WIPO Arbitration and Mediation Center



"21" Club Inc. v. 21 Club

Case No. D2000-1159


1. The Parties

The Complainant is "21" Club Inc., a New York corporation with its principal place of business at 21 West 52nd Street, New York, NY, USA. The Complainant is represented by Mr. J. Timothy Hobbs of Wiley Rein & Fielding, Attorneys, Washington DC, USA.

The Respondent is 21 Club of Nanchang City, Jiangxi Province, Nanchang, JX 33046, China. The Respondent has not filed a Response and is not represented.


2. The Domain Name and Registrar

The domain name at issue is "21club.net". The domain name is registered with Network Solutions Inc. of 505 Huntmar Drive, Herndon, Virginia 20170, USA ("NSI"). The domain name was registered on April 27, 2000.


3. Procedural History

The Amended Complaint submitted by 21 Club Inc. was received on September 22, 2000, (electronic version) and September 25, 2000, (hard copy) by the World Intellectual Property Organization Arbitration and Mediation Center ("WIPO Center"). The Complainant had earlier filed a Complaint which was replaced by the amended Complaint.

On September 18, 2000, a request for Registrar verification was transmitted by the WIPO Center to NSI, requesting it to:

Confirm that a copy of the Complaint had been sent to it by the Complainant as required by the WIPO Supplemental Rules for Uniform Dispute Resolution Policy ("Supplemental Rules"), paragraph 4(b).

Confirm that the domain name at issue is registered with NSI.

Confirm that the company identified as the Respondent is the current registrant of the domain name.

Provide full contact details, i.e., postal address(es), telephone number(s), facsimile number(s), email address(es), available in NSIís WHOIS database for the registrant of the disputed domain name, the technical contact, the administrative contact and the billing contact for the domain name.

Confirm that the Uniform Domain Name Dispute Resolution Policy was in effect.

Indicate the current status of the domain name.

By email dated September 18, 2000, NSI advised WIPO Center as follows:

NSI had received a copy of the Amended Complaint from the Complainant.

NSI is the Registrar of the domain name registration "21club.net".

21 Club at the address above is shown as the "current registrant" of the domain name "21club.net".

Steve Sun at the same address is the administrative contact.

Beijing XinHai Technology Development of Beijing, China is shown as the technical, zone and billing contact.

NSIís 5.0 Service Agreement applies to the domain name.

The domain name registration "21club.net" is in "Active" status.

NSI has currently incorporated in its agreements the policy for Uniform Domain Name Dispute Resolution adopted by the Internet Corporation for Assigned Names and Numbers ("ICANN").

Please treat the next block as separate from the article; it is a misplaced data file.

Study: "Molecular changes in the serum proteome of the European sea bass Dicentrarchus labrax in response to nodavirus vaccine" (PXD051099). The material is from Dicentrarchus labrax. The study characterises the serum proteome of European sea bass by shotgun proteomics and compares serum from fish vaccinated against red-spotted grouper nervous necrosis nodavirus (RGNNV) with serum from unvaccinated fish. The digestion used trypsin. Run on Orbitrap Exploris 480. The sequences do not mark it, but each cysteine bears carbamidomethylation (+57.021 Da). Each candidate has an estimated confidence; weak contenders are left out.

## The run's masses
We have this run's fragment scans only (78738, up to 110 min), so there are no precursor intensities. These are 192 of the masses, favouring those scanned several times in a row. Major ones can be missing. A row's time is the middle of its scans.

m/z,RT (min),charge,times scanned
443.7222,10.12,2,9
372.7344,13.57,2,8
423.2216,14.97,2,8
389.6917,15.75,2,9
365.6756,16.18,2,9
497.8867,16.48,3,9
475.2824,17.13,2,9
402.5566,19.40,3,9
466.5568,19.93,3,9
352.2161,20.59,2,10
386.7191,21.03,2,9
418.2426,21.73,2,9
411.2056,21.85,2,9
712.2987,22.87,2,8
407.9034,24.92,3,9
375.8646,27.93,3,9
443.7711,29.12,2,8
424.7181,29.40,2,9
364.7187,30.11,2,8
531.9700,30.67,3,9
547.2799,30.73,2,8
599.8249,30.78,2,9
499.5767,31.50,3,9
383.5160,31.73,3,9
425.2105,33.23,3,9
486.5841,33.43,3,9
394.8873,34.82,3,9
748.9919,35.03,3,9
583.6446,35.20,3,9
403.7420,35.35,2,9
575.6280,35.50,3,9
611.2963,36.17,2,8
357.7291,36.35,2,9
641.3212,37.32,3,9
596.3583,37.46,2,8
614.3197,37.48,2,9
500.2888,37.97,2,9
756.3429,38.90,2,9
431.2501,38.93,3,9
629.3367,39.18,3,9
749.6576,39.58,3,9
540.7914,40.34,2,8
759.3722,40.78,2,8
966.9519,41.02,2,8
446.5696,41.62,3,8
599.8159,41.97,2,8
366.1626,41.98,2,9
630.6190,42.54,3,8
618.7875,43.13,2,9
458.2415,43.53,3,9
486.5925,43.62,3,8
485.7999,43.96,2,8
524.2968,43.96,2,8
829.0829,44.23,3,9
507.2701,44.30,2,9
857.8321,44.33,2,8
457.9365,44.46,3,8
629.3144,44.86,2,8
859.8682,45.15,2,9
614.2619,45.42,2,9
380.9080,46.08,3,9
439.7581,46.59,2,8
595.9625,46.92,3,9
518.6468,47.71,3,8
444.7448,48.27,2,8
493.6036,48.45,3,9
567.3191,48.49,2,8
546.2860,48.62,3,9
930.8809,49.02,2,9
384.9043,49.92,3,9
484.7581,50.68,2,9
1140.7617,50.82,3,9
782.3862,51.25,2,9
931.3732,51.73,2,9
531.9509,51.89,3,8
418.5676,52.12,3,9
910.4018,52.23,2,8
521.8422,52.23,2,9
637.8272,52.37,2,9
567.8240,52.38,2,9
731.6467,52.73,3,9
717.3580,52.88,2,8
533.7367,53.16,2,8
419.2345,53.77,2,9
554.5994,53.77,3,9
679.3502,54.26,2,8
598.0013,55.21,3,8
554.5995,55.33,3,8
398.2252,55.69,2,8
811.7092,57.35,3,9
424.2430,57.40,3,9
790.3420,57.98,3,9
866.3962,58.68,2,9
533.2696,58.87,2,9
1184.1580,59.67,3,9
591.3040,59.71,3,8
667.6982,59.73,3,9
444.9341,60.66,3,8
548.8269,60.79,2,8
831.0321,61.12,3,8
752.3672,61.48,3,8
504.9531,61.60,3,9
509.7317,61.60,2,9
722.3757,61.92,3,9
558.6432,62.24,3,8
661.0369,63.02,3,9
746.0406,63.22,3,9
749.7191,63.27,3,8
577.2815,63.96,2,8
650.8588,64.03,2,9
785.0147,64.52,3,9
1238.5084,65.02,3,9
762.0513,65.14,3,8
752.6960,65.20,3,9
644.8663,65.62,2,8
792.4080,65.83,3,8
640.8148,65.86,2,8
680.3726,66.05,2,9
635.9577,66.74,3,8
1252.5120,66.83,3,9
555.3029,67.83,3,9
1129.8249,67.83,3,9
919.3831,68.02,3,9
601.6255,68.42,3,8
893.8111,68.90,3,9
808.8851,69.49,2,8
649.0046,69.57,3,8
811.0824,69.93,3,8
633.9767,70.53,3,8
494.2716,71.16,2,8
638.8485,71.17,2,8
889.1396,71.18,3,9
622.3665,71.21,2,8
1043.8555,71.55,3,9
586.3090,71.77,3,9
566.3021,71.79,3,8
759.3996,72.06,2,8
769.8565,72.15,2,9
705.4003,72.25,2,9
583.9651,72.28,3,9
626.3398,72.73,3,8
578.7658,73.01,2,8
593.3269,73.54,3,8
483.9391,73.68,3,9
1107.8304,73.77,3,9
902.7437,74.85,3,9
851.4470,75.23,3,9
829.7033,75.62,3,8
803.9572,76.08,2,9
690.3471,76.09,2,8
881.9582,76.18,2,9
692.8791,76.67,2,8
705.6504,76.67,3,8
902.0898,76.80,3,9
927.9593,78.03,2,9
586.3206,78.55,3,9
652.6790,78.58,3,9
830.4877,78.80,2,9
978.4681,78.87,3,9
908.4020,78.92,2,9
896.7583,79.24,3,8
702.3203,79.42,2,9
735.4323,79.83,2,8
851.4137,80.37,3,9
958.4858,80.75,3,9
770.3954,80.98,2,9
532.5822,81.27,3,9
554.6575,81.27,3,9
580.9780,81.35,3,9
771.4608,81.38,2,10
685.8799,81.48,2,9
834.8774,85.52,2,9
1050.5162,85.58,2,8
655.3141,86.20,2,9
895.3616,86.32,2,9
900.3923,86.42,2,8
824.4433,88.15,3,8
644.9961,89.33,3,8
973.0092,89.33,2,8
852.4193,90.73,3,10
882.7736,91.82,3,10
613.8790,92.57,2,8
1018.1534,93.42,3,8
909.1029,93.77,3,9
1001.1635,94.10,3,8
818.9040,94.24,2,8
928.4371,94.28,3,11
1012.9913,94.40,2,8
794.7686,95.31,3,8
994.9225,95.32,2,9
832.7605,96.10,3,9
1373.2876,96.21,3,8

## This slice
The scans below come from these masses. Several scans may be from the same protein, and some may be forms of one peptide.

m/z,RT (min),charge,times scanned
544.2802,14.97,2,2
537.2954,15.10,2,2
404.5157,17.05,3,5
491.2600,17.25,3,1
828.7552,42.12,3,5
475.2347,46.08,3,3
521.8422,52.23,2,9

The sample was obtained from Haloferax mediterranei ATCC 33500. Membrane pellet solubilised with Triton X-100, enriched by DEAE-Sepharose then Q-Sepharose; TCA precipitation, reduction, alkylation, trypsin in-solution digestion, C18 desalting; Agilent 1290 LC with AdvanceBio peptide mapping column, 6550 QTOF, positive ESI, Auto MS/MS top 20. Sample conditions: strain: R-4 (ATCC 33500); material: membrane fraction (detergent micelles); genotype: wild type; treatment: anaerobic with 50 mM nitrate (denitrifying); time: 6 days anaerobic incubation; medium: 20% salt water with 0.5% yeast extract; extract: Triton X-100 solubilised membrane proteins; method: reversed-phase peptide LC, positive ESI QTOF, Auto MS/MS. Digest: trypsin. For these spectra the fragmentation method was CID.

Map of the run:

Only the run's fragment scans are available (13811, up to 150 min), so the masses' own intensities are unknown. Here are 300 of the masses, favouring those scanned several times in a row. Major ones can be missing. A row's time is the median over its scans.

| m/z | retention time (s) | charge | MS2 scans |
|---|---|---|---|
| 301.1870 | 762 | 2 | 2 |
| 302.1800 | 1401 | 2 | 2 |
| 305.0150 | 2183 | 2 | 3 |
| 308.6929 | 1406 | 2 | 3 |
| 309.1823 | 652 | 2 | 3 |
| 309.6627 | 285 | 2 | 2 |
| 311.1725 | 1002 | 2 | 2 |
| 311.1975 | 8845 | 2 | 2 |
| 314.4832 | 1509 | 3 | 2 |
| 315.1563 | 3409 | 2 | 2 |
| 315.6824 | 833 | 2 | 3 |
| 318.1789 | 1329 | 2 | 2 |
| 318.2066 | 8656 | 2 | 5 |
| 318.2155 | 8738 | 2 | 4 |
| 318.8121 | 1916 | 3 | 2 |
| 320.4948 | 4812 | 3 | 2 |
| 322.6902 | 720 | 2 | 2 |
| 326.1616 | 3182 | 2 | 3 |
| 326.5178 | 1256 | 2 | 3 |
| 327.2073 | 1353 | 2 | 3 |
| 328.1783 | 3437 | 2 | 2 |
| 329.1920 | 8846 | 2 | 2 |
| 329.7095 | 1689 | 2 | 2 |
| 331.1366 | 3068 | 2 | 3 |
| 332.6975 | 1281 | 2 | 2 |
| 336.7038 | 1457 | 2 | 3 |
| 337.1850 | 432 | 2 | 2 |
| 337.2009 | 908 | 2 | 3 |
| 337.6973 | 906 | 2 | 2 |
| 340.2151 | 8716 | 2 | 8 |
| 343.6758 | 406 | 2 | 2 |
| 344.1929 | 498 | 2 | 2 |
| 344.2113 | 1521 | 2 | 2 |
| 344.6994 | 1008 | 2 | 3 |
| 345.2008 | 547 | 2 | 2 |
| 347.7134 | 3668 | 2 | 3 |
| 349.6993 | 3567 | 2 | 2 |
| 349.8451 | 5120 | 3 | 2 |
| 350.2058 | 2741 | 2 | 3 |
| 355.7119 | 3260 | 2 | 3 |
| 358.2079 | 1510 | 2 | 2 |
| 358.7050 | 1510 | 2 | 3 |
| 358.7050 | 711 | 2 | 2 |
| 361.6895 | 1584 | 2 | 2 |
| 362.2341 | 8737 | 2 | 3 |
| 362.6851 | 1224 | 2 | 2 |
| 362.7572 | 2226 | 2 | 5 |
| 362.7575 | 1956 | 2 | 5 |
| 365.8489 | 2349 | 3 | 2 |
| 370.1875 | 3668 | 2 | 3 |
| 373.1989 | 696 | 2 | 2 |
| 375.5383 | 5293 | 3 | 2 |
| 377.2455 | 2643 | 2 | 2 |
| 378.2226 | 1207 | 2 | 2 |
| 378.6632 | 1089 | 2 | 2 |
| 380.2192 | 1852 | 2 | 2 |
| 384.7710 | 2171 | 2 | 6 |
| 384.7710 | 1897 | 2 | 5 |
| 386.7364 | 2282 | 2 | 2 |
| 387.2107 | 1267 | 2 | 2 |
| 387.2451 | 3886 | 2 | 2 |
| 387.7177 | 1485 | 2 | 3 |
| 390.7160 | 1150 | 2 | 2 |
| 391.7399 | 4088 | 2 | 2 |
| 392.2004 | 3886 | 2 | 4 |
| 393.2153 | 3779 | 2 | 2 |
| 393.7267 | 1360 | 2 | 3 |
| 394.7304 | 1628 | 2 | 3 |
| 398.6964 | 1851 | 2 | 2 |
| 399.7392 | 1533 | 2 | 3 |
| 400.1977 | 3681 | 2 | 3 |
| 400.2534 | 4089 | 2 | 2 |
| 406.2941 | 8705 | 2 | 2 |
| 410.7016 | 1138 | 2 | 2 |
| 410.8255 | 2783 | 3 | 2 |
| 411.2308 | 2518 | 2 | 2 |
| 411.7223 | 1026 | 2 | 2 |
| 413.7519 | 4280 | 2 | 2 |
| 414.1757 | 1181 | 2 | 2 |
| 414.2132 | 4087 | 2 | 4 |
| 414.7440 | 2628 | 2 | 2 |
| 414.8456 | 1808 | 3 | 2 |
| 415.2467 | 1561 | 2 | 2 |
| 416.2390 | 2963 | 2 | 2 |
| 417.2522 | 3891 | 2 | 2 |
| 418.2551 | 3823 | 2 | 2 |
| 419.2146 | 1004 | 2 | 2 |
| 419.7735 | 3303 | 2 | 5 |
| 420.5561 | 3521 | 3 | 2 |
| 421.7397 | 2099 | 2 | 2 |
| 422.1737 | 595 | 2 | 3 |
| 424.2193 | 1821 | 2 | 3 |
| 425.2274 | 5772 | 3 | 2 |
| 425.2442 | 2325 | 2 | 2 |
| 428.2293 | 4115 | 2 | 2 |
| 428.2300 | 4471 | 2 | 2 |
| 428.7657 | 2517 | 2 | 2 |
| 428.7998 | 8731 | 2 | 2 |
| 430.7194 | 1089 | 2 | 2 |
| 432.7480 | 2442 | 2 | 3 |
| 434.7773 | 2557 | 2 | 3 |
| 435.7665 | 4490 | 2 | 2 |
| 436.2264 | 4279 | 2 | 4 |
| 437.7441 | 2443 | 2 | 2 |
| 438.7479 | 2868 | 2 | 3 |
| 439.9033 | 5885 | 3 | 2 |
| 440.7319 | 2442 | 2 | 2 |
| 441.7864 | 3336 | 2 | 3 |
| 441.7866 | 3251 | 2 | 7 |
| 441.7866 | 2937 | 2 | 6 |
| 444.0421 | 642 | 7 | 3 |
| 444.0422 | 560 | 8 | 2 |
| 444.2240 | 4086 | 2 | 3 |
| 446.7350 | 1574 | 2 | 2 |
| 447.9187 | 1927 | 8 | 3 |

The advice from NSI that the Respondent is the "current registrant" of the domain name in question indicates the Respondent has not requested that the domain name at issue be deleted from the domain name database. The Respondent has not sought to terminate the agreement with NSI. Accordingly, the Respondent is bound by the provisions of NSIís Domain Name Dispute Resolution Policy, i.e., the ICANN policy. The Respondent has not challenged the jurisdiction of the Panel.

Having verified that the Amended Complaint satisfied the formal requirements of the Uniform Policy and the Uniform Rules, the WIPO Center on September 26, 2000, transmitted by post/courier and by email a notification of Amended Complaint and Commencement of Administrative Proceedings to the Respondent. A copy of the Amended Complaint was also emailed to NSI and ICANN.

The Complainant elected to have its Amended Complaint resolved by a single panel member: it has duly paid the amount required of it to the WIPO Center.

The Respondent was advised that a Response to the Amended Complaint was required within 20 calendar days (i.e., by October 15, 2000). The Respondent was also advised that any Response should be communicated, in accordance with the Rules, by four sets of hard copy and by email. The Respondent sent 2 emails to WIPO Center on September 27, 2000. WIPO Center on October 26, 2000 advised the Respondent that this correspondence would be treated as a Response and would be submitted to the Panel.

On October 27, 2000, WIPO Center invited the Honorable Sir Ian Barker QC of Auckland, New Zealand, to serve as Sole Panelist in the case. It transmitted to him a statement of acceptance and requested a declaration of impartiality and independence.